The Problem With Statistics

Last night I was watching the Birmingham City Commission meeting on Comcast and one of the commissioners (it might even have been the mayor) misquoted a statistic that was wrong in the first place. He stated that “10% of Birmingham homes are in forclosure.” He was quickly corrected, or quickly corrected himself, and changed his statement to “10% of the homes in Birmingham are for sale.” Fortunately, neither statement is correct.

I am assuming his source of information is a factually incorrect post on the Birmingham Buzz, in which John McTaggart claims that 11% of Birmingham is for sale based on statistics he found on I will attempt to set the record straight here.

Some real estate brokerages in Birmingham use two mls’s, MiRealSource and Realcomp. If a home is entered in to both mls’s then it appears twice on, thus falsely inflating the number of homes on the market. Realcomp is clearly the primary mls service provider of choice for Birmingham brokerages, and if one wants correct market statistics Realcomp should be the source of information.

I checked Realcomp this morning and found that there are 727 homes and condos for sale in Birmingham. This is 7.96% of the 9,131 households in McTaggart’s article, and a far cry from the 11% figure that made his headline. Realcomp’s public record data, which is a different database than the MLS information, actually shows me that there are 8,938 households in Birmingham, so I would need to verify this base number with the city.

Regardless, I would be happy to provide accurate real estate statistics to the Buzz any time they need them. Our economy faces enough challenges right now that we do not need to have public officials overstating the issue based on faulty statistics.

[tags]birmingham mi, birmingham mi real estate market, birmingham mi home sales, birmingham buzz[/tags]


  1. says

    Two MLS’s servicing one area. Interesting. Our MLS stinks, sometimes I wonder if some competition might be good. But I can see from your post that having two certainly presents a problem…

    So if Realcomp is the MLS of choice, and it should be the source of info, what happens if a home is listed in MiRealSource but NOT in RealComp? Or does that even happen? If this does occur, seems the only way to get complete accuracy would be to merge the two MLS’s data and strip out the duplicates — which sounds like a horrific nightmare, at best.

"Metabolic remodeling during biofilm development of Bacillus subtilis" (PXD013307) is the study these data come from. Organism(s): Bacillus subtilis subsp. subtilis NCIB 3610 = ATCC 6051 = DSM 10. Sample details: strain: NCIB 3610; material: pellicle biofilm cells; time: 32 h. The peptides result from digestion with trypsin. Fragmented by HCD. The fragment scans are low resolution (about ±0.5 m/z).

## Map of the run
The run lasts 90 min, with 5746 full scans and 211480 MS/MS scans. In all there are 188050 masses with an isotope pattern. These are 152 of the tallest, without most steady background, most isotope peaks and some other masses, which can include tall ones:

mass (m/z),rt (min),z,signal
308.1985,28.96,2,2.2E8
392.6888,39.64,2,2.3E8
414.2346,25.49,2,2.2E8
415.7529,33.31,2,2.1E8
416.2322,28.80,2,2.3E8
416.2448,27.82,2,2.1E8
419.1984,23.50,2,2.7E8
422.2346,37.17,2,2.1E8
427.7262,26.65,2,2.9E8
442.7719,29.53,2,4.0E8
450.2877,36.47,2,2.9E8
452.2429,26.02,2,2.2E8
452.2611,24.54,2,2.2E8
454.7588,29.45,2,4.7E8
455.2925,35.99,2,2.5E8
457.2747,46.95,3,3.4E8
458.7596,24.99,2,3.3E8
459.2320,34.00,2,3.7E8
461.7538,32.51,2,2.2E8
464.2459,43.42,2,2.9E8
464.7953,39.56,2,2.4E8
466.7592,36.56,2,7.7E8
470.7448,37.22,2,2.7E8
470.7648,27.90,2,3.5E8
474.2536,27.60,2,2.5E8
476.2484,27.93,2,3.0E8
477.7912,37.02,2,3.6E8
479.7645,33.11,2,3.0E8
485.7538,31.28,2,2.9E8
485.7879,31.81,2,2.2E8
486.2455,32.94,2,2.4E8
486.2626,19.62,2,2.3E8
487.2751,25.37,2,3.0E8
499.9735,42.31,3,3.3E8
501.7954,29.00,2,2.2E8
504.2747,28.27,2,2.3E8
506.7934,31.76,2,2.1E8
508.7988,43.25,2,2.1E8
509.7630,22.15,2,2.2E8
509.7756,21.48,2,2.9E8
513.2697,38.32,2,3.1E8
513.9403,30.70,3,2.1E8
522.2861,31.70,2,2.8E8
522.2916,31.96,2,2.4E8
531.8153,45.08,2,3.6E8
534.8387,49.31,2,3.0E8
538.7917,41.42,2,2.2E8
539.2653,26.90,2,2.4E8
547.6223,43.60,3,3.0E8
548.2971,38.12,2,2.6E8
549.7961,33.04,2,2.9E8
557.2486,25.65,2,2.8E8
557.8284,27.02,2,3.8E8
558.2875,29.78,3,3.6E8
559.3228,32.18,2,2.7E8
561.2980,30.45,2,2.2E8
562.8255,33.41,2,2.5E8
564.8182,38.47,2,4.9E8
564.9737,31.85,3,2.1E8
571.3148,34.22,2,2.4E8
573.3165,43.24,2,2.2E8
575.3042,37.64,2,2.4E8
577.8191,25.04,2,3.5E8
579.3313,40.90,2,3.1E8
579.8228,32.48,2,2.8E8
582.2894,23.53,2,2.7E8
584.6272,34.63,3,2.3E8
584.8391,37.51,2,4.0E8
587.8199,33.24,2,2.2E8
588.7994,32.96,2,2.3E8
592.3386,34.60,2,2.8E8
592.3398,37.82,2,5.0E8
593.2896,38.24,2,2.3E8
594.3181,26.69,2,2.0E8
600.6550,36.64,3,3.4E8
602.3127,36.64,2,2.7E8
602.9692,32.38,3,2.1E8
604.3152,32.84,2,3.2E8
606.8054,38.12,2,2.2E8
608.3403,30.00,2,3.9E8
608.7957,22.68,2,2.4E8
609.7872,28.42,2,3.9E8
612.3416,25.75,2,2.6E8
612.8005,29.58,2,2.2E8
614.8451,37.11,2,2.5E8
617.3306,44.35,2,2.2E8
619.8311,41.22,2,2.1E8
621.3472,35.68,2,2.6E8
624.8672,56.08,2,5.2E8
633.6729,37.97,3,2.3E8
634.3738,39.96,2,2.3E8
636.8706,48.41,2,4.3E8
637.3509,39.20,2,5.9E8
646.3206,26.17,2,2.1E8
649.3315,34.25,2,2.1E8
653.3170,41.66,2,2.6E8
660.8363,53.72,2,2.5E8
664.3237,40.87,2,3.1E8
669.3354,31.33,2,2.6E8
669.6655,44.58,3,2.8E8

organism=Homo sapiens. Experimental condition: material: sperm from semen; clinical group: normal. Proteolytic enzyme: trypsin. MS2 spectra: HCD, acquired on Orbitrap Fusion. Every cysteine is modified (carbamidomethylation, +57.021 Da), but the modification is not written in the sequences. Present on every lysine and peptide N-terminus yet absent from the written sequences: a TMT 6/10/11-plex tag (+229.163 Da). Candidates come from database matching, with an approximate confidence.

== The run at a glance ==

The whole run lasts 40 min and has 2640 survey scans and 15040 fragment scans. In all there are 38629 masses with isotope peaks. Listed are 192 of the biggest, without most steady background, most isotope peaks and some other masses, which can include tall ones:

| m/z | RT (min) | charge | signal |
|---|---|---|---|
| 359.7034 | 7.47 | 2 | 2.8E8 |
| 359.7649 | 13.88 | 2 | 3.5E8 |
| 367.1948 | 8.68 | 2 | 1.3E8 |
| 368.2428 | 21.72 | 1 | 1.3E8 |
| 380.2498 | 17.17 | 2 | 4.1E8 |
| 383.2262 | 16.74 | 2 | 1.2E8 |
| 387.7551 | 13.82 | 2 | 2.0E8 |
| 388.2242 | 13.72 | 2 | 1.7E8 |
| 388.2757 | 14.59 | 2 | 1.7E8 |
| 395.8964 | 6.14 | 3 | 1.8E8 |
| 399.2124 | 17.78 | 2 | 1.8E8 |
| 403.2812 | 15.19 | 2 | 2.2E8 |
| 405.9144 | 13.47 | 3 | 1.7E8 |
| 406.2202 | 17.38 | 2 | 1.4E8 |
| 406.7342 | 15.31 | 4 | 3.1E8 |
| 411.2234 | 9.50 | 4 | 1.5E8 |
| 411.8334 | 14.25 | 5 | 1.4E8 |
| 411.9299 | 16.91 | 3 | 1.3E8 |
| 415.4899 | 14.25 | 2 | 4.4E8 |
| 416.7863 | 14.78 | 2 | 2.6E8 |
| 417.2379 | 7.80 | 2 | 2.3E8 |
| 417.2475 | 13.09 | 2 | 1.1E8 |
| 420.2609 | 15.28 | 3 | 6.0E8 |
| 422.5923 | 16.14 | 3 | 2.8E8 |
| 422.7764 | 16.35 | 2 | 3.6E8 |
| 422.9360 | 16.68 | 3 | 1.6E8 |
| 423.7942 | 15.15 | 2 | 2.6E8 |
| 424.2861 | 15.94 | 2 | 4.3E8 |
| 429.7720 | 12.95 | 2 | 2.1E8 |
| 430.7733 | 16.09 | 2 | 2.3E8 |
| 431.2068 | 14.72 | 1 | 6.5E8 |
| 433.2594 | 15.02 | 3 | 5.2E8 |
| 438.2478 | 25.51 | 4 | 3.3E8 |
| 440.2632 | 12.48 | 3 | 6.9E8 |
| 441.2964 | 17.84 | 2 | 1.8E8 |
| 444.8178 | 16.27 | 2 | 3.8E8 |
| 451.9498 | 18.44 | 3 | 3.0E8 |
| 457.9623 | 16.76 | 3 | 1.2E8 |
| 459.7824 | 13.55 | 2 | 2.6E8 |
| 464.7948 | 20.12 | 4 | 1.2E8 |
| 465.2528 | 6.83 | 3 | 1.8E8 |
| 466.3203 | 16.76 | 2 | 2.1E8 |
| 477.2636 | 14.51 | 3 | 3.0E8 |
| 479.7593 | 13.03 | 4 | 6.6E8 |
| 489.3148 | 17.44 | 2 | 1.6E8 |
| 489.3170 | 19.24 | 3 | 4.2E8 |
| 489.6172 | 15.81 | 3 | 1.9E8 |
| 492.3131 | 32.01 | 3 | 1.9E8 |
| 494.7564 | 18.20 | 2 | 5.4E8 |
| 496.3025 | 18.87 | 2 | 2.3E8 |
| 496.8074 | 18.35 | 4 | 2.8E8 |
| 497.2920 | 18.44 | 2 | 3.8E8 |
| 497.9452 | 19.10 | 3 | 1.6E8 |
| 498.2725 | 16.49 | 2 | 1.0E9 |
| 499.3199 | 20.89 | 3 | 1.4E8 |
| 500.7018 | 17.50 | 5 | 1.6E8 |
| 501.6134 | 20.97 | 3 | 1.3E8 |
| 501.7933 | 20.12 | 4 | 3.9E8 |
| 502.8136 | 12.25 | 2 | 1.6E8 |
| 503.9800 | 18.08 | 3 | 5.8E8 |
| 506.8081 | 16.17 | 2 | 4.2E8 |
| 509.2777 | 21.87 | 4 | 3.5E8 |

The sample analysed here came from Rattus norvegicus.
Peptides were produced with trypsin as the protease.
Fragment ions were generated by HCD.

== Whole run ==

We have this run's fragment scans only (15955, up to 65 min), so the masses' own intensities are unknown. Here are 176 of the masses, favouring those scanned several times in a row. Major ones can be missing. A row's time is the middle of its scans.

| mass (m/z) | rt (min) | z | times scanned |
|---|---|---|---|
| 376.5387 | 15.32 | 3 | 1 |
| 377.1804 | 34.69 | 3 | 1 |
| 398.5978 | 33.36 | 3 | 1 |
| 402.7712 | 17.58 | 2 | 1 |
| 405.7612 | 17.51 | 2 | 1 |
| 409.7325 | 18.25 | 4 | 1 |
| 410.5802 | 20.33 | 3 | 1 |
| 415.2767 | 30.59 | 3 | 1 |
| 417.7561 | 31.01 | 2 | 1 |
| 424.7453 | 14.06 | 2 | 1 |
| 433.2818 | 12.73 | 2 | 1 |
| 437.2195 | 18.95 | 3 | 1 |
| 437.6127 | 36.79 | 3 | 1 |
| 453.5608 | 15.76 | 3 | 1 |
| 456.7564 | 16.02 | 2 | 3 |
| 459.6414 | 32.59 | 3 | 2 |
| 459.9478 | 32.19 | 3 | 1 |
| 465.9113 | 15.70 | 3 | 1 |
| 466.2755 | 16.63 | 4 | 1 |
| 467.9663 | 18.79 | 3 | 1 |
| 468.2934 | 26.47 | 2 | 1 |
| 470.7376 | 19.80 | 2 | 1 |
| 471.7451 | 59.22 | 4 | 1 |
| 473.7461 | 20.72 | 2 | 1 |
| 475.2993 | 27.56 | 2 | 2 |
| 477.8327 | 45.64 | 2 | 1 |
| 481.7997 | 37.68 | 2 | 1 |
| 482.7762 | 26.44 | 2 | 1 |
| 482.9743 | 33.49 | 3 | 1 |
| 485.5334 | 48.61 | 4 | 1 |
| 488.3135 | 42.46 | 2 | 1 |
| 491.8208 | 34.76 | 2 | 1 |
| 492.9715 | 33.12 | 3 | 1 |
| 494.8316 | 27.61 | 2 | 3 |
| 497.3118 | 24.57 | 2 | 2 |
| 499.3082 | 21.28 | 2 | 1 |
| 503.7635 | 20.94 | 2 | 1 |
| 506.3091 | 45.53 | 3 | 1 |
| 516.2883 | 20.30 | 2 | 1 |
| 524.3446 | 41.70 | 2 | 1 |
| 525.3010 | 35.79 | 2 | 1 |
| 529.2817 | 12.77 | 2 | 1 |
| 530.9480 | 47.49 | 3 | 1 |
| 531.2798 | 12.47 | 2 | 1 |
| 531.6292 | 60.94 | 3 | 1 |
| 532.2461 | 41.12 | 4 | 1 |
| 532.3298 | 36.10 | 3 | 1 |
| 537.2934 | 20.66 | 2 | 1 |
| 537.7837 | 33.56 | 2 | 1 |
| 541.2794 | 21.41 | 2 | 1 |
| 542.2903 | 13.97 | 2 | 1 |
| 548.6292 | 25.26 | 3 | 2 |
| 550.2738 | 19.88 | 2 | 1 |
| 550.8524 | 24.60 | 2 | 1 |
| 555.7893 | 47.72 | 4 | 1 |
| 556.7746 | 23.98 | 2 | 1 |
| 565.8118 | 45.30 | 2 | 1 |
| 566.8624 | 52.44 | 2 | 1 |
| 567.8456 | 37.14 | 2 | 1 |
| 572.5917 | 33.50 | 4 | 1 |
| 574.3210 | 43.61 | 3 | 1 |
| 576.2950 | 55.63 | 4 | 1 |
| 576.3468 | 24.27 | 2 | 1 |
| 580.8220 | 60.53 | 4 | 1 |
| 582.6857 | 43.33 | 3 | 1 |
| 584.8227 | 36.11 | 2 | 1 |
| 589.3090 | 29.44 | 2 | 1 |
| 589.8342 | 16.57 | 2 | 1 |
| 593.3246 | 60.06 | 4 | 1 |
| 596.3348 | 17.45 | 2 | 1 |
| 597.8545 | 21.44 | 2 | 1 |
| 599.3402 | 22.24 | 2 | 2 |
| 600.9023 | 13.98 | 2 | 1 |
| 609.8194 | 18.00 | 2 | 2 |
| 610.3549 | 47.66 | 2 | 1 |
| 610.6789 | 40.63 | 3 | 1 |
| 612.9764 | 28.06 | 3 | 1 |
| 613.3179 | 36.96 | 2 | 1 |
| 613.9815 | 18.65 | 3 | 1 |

Statistics, the mainstream media and politicians. That’s quite the combination!

  2. says

    There was a data ownership war going on here between the two MLS’s, one broker owned and the other associations owned. The brokers wanted more control over the data. They lost the battle, but they fed the two MLS’s for years, resulting in fractured market info and a higher cost to the agents, who are the ones who pay for MLS’s to exist.

    I would assume that less than 1% of the homes in our market would only be in MiRealSource, it that much. Agents are able to pay to have one listing in the MLS that they do not belong to. Not listing a Birmingham home in Realcomp and only in MiRealSource would border on malpractice, in my opinion.

  3. says

    I hate to hear public figures giving false information….good for you for correcting the stats….that’s a huge difference!

  4. says

    This recently appeared on Google, courtesy of

    Three statisticians decide to go out hunting with their bows and arrows. They’re sitting behind a large rock in the woods when a large duck flies by. The first statistician takes a shot from behind the rock and he undershoots the duck by 5 ft. The second statistician takes a shot at the duck, but overshoots the duck by 5 ft. At that, the third statistician jumps up and screams, “You got him!!”

  5. says

    LOL! @ John Lockwood – Good One!

    Having been the victim of multiple MLS’s I can tell you firsthand that it is not good. Fractured is a great word to use to describe it.

    Recently many of the local area MLS’s here merged and made all data available to most of Southern California making our searches possible, not easier possible, which they weren’t before because sold information was not available outside of your MLS. How the heck are you supposed to do your job without that?

    Personally, I think that all MLS’s should be statewide, we are licensed statewide and capable doing business statewide, we should have statewide access.

    That’s my 2 cents.

  6. says

    Thanks for the correction. Too many false stats floating around out there. Not to mention the variables that make up a stat in the first place. Than, shake it all up and have the pundits interpret them. What do you end up with? A whole lot of nothing!

  7. says

    The problem with statistics is that. When it is out people tend to believe on it directly because of the fact that it has been calculated in numbers. Statistics doesn’t verify that it is really correct. It’s just same as prediction being interpreted in numbers.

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